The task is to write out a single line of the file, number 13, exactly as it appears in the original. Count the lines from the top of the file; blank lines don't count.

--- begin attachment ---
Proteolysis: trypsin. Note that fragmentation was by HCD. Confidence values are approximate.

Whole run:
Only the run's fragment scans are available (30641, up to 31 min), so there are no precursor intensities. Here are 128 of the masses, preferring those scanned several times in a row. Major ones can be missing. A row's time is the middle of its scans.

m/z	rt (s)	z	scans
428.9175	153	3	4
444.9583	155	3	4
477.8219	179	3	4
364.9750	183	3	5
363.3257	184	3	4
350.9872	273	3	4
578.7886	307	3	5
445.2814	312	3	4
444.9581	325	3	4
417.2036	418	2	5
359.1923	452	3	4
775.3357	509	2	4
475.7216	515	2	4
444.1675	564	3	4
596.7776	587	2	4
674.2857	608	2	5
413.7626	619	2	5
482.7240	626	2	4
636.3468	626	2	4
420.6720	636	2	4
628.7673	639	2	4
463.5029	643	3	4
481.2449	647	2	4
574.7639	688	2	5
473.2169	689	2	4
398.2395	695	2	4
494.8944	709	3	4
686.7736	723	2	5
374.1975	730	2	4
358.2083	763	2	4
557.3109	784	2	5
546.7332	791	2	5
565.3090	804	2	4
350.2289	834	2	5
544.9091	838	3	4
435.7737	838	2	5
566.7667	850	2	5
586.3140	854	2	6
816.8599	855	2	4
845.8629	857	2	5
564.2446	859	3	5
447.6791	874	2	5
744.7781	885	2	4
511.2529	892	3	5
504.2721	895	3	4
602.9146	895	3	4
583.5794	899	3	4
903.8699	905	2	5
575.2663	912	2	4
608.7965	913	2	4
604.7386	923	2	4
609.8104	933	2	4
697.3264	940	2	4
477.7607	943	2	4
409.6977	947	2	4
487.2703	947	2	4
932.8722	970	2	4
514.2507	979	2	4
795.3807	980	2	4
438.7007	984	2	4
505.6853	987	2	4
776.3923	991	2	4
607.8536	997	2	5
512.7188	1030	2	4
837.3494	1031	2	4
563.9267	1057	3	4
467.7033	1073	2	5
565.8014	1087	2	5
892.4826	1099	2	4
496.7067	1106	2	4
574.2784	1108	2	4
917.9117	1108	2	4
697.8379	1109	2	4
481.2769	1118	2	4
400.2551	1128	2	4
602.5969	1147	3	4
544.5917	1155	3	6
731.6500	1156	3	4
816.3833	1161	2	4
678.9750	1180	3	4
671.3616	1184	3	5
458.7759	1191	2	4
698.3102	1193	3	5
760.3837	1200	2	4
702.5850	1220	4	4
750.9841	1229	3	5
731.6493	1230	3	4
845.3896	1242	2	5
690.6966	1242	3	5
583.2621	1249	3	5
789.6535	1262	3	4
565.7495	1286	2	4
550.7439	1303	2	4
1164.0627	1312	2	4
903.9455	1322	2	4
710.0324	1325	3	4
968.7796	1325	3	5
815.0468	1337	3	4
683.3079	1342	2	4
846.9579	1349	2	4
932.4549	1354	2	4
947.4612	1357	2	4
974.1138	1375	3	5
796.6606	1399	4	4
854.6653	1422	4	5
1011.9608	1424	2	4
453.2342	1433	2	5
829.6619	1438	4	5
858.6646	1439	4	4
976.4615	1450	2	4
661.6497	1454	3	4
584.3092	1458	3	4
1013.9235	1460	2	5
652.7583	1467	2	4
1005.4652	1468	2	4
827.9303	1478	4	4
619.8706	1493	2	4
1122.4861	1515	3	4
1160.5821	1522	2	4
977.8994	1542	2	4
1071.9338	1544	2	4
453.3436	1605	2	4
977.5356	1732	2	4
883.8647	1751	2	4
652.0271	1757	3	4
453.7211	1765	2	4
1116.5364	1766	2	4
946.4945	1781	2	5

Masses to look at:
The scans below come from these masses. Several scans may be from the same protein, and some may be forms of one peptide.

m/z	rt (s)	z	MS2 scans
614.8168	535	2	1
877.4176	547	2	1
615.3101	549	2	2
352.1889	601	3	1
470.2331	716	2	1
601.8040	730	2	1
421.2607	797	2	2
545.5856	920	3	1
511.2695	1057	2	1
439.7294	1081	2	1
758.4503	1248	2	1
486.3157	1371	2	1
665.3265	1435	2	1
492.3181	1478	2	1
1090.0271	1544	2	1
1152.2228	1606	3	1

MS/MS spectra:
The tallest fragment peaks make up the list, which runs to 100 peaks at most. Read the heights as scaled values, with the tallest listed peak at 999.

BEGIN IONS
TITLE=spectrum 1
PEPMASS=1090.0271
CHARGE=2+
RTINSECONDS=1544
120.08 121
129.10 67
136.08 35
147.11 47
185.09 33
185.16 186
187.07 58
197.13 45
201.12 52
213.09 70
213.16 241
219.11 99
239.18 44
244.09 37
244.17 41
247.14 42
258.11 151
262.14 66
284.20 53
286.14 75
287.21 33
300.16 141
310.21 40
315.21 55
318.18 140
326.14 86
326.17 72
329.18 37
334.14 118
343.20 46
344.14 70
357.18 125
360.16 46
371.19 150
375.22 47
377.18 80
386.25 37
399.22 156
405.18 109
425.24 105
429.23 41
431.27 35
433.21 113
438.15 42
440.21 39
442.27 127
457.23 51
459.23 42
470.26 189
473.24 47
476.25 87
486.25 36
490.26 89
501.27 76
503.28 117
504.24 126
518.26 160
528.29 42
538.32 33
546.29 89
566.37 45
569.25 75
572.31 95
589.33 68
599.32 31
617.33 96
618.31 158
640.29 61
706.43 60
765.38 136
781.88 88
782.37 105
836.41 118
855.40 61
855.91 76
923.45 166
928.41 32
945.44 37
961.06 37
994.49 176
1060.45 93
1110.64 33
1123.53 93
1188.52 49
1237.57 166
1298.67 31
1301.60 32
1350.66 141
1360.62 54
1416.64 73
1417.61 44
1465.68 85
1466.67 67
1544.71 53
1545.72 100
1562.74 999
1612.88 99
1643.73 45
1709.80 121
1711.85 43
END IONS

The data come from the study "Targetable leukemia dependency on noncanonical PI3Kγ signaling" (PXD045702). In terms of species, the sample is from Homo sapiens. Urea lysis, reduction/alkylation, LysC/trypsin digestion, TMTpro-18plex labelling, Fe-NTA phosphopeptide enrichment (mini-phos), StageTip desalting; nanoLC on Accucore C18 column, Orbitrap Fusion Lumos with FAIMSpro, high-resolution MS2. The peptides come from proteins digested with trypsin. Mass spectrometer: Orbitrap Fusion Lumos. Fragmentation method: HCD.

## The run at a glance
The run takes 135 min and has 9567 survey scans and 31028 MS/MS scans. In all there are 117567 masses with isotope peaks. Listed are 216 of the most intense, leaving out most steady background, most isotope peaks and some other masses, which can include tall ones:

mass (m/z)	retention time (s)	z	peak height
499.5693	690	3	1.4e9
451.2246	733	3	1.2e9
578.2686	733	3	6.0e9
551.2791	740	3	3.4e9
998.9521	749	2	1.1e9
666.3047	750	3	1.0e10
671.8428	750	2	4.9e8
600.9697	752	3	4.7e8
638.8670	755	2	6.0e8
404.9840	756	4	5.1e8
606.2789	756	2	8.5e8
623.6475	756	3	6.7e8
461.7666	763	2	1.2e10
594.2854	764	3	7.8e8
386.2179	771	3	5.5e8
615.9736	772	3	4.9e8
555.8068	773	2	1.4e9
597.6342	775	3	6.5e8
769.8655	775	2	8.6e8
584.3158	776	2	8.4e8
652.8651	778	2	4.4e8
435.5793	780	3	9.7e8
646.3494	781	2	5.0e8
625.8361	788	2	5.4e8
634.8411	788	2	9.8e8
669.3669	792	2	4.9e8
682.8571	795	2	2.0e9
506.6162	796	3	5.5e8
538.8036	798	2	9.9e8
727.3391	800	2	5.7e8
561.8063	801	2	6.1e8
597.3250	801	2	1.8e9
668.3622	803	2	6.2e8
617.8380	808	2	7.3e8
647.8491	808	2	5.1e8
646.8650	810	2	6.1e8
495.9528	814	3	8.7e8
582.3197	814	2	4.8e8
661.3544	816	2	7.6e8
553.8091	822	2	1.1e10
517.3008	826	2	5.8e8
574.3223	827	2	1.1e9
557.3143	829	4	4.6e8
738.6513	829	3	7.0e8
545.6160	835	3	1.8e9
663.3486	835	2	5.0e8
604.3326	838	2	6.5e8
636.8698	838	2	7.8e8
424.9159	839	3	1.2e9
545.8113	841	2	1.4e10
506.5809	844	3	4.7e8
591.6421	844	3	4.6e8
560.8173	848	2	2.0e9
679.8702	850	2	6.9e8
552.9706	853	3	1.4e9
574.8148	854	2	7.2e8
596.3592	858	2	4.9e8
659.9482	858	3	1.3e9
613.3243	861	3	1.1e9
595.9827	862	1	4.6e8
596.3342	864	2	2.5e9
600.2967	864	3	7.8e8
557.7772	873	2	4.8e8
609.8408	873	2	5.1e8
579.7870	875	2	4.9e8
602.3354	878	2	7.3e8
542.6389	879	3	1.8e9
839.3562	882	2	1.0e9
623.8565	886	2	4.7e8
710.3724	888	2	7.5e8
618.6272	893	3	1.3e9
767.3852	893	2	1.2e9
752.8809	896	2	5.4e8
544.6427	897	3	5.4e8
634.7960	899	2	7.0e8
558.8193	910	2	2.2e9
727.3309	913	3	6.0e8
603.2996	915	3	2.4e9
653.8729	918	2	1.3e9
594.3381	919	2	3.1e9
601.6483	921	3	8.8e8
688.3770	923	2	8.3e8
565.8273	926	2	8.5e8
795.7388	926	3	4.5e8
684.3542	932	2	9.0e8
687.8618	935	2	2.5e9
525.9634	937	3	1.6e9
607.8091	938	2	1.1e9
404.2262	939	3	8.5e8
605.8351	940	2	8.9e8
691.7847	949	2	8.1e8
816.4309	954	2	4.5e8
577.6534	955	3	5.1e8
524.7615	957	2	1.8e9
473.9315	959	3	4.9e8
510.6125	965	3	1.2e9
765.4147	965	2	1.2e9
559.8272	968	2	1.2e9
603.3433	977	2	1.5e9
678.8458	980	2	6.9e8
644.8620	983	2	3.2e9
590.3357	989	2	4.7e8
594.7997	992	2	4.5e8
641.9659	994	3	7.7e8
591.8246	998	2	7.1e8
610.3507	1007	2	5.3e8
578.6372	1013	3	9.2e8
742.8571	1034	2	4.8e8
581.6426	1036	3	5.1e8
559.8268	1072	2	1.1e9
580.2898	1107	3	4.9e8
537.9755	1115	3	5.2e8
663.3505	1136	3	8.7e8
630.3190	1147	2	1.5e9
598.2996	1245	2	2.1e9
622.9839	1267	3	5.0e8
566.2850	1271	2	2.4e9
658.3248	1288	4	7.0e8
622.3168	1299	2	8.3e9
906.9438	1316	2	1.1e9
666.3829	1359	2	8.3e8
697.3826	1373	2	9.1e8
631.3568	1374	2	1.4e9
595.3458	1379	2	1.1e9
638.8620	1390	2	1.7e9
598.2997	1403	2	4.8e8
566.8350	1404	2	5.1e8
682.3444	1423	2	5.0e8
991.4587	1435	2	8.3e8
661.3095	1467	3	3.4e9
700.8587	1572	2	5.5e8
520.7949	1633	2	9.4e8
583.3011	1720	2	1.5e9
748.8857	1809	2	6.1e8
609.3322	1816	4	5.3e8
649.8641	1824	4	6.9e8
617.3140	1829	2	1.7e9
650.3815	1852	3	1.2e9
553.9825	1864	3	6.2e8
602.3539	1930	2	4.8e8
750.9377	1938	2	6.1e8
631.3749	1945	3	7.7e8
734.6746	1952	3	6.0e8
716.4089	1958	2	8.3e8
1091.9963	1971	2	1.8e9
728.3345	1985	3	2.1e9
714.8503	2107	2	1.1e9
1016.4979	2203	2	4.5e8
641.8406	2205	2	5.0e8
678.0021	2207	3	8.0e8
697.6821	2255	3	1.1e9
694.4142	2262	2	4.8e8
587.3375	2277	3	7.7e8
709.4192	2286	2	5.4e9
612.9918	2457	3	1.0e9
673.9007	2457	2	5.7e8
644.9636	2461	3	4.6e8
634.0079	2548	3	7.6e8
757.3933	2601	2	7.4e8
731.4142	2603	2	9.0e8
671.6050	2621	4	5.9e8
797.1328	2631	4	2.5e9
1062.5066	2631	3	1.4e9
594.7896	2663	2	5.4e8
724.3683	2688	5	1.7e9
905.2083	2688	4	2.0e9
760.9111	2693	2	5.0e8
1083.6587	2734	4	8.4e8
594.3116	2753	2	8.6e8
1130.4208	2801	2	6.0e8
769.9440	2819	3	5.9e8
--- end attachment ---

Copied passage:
444.9581	325	3	4